Panorpa communis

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Panorpa communis
Panorpa communis with prey Diogma glabrata glabrata.jpg
P. communis male with prey
Panorpa communis 2006-07-11.jpg
P. communis female
Scientific classification edit
Kingdom: Animalia
Phylum: Arthropoda
Class: Insecta
Order: Mecoptera
Family: Panorpidae
Genus: Panorpa
P. communis
Binomial name
Panorpa communis

Panorpa communis, the common scorpionfly,[1] is a species of scorpionfly.


This species is native to Europe (mostly) and Northern Asia.[2][3][4]


These scorpionflies can be usually found in hedgerows and patches of nettle.[5]


Female, dorsal view

Panorpa communis can reach a body length of about 30 millimetres (1.2 in).[5] The common scorpionfly has a black and yellow body, with a reddish head and tail. The male has a pair of claspers at the end of its tail (for holding the female during mating),[5] giving it a scorpion-like appearance,[5] although it is not a stinger.

The adult insect has a wingspan of about 35 millimetres (1.4 in),[5] with wings that are mostly clear, but have many dark spots or patches. Its head, mounted with large eyes, is drawn into a prominent, downward pointing beak,[5] which opens at the tip of its head.

In the female, the eighth abdominal segment is the shortest, almost twice shorter than the seventh; the sixth is narrowed towards the back.[6] The larva resembles a caterpillar and grows up to 20 millimetres (0.79 in) long. It has three pairs of thoracic legs and eight pairs of prolegs.[7]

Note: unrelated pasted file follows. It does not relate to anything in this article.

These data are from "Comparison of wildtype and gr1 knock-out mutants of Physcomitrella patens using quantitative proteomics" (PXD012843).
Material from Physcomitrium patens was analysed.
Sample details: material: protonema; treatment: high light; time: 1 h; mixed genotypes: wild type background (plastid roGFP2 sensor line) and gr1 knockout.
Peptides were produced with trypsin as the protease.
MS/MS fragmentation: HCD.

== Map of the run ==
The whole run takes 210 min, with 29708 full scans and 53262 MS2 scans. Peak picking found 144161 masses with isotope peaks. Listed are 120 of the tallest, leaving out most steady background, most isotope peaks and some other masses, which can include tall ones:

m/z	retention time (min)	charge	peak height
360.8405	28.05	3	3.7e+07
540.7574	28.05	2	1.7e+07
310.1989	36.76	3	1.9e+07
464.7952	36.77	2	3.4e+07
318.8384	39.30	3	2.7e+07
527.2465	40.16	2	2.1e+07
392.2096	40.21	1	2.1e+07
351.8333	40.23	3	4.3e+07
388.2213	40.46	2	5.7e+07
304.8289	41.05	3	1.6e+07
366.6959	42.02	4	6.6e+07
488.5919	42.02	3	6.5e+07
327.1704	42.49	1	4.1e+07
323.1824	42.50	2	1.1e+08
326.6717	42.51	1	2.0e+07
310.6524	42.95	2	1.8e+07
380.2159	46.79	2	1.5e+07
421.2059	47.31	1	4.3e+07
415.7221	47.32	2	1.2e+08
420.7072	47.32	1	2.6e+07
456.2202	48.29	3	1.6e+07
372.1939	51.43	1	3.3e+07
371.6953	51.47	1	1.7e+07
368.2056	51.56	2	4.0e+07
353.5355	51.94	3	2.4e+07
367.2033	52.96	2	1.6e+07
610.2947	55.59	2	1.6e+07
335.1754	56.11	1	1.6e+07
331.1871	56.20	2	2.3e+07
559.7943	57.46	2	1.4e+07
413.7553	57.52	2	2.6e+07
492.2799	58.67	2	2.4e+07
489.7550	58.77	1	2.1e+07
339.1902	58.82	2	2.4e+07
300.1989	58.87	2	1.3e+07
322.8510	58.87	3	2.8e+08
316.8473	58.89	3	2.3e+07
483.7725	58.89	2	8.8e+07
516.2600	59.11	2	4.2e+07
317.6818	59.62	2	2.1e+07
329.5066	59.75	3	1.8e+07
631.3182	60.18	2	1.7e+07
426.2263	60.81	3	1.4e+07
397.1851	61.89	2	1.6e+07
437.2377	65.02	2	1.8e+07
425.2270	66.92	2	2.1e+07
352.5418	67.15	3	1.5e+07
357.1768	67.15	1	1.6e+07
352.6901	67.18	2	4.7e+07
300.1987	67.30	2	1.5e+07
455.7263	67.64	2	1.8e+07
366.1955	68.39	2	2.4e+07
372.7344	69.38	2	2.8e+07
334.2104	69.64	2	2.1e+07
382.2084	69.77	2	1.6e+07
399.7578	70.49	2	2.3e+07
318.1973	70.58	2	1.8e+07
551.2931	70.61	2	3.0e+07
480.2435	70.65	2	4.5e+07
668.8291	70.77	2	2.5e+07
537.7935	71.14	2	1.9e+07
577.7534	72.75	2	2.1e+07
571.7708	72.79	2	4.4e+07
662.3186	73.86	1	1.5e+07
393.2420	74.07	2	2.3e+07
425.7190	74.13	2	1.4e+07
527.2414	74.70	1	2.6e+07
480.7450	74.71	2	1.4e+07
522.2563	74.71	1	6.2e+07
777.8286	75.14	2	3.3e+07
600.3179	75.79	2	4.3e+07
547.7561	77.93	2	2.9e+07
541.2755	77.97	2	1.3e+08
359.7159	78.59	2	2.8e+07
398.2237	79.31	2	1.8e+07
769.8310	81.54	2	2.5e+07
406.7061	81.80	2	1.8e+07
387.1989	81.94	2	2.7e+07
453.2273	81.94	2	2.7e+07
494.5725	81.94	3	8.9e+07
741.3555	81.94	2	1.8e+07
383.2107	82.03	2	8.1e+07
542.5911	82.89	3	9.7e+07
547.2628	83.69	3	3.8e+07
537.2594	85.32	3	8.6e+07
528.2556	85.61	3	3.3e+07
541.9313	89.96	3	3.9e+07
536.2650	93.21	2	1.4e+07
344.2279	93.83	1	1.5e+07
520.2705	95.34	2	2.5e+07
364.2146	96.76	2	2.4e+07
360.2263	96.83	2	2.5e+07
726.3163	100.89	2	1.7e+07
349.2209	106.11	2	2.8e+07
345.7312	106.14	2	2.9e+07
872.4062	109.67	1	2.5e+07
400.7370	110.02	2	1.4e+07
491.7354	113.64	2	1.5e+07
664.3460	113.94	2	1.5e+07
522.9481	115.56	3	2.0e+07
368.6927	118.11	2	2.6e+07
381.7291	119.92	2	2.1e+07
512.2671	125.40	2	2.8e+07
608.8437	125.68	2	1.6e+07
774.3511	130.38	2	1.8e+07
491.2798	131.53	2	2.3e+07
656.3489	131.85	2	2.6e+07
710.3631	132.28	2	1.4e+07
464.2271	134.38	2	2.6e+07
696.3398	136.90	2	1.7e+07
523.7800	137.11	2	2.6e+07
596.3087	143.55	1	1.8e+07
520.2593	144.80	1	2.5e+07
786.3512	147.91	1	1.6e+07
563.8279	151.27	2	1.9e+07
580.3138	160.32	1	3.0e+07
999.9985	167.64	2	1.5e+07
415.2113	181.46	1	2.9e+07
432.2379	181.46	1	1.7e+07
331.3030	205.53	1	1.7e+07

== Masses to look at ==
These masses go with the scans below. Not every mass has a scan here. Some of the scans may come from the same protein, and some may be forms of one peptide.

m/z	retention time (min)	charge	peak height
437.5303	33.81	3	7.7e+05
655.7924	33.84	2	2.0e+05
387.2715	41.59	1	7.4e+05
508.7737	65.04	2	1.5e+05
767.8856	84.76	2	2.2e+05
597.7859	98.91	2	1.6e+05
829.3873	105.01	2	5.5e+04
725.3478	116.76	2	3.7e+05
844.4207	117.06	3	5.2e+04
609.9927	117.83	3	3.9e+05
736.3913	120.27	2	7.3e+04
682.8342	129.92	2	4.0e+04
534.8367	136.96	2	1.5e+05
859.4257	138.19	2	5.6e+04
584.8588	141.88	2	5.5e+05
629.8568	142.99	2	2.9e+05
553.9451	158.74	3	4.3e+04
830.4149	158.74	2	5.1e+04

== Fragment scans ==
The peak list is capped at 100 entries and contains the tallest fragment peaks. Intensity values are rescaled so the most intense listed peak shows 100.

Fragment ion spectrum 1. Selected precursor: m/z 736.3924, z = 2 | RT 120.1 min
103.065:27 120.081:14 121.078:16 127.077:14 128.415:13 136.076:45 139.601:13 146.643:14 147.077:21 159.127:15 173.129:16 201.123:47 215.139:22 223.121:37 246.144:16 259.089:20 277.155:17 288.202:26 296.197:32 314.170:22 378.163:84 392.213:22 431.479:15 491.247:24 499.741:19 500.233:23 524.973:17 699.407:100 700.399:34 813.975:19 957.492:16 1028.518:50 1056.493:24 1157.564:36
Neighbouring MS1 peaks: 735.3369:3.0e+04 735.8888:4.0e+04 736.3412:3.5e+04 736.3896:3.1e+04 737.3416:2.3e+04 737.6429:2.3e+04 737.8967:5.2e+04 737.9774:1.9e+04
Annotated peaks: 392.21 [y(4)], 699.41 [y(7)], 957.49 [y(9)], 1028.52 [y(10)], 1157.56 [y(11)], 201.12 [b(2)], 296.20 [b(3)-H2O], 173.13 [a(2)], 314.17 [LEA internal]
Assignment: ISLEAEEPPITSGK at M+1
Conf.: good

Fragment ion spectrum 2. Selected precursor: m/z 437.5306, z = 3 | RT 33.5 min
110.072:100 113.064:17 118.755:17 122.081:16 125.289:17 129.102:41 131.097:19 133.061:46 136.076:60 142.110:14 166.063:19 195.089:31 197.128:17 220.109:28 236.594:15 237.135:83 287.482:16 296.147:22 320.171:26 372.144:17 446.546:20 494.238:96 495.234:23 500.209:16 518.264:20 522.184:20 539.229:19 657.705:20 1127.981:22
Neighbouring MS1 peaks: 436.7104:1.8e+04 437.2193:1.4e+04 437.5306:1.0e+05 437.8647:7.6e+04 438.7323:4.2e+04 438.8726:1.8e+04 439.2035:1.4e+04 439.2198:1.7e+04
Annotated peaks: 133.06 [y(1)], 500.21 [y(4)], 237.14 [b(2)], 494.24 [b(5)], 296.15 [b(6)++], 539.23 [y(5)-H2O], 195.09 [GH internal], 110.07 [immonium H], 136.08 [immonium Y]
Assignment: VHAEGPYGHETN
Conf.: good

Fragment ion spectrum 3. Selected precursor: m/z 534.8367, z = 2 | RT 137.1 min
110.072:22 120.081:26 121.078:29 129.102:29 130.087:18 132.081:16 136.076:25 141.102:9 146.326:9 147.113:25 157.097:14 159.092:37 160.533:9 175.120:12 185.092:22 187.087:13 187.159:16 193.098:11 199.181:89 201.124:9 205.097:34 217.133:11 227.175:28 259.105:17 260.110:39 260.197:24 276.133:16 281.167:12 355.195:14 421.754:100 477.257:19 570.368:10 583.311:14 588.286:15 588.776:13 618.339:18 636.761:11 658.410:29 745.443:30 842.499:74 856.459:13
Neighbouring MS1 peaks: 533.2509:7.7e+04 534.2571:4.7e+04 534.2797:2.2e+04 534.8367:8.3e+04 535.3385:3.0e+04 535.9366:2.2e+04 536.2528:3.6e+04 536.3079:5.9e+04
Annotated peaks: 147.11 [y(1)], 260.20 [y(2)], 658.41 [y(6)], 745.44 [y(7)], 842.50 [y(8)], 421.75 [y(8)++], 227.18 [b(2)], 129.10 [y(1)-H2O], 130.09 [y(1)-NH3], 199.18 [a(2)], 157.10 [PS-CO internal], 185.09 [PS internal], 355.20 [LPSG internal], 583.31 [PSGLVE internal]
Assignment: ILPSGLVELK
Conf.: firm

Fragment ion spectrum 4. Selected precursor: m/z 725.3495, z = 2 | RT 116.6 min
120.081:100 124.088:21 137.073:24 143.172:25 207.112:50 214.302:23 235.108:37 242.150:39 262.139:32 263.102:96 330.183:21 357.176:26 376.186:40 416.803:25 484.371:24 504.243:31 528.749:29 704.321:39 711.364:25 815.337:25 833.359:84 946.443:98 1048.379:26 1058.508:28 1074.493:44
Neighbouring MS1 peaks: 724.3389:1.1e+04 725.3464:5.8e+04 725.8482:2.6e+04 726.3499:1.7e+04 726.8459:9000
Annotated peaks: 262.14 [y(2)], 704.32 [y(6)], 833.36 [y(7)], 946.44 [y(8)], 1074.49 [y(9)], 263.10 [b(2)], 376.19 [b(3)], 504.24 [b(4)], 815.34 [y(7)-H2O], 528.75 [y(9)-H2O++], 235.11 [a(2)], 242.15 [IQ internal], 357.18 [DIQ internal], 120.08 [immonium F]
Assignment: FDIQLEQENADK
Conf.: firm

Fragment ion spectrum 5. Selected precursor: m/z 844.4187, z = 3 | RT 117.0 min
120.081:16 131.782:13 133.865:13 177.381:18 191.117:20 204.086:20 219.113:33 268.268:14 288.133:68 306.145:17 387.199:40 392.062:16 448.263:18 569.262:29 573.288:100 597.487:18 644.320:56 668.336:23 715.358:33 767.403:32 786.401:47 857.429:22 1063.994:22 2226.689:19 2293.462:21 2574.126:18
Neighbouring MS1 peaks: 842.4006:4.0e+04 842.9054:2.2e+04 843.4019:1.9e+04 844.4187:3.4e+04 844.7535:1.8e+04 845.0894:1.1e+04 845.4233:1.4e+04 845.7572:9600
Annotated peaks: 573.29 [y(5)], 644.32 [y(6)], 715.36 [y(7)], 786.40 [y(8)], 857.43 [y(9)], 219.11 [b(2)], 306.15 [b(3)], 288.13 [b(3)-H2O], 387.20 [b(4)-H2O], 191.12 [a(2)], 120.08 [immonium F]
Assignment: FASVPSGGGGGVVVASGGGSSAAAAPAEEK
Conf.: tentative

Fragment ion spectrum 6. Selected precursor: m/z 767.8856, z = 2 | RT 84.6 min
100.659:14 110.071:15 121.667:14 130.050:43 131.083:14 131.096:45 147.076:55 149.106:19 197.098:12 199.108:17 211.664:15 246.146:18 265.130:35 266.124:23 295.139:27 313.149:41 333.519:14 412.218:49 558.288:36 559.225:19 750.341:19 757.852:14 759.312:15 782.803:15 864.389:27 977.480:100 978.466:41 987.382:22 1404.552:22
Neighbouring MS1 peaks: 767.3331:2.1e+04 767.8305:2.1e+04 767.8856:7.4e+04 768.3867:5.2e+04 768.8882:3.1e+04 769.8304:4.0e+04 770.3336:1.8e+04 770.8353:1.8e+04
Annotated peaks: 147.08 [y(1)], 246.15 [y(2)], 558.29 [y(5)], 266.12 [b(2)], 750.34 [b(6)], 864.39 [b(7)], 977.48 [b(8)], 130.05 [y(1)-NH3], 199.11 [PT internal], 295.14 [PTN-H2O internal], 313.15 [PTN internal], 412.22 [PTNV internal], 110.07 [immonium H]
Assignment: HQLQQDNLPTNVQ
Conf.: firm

Biology and habits[edit]

The adult is seen between May and September.[5] They eat dead insects (although they sometimes eat live aphids), sometimes taking them from spider webs[5] and plant sap.[8]

Although fully winged, the adults rarely fly very far and spend much of their time crawling on vegetation in damp, shaded places near water and along hedgerows. Panorpa communis is a univoltine species.[5] Eggs are laid in soil annually and the larvae both scavenge and pupate there.[5]



  1. ^ in Kendall Bioresearch
  2. ^ Fauna europaea
  3. ^ Catalogue of life
  4. ^ Range at GBIF
  5. ^ a b c d e f g h i j UK Safari
  6. ^ F. C. Fraser: Handbooks for the identification of British Insects. Vol. I. part 12 and 13. Mecoptera, Megaloptera, Neuroptera. London: Royal Entomological Society of London, 1959, s. 8–10
  7. ^ Strange animals
  8. ^ "food" in

External links[edit]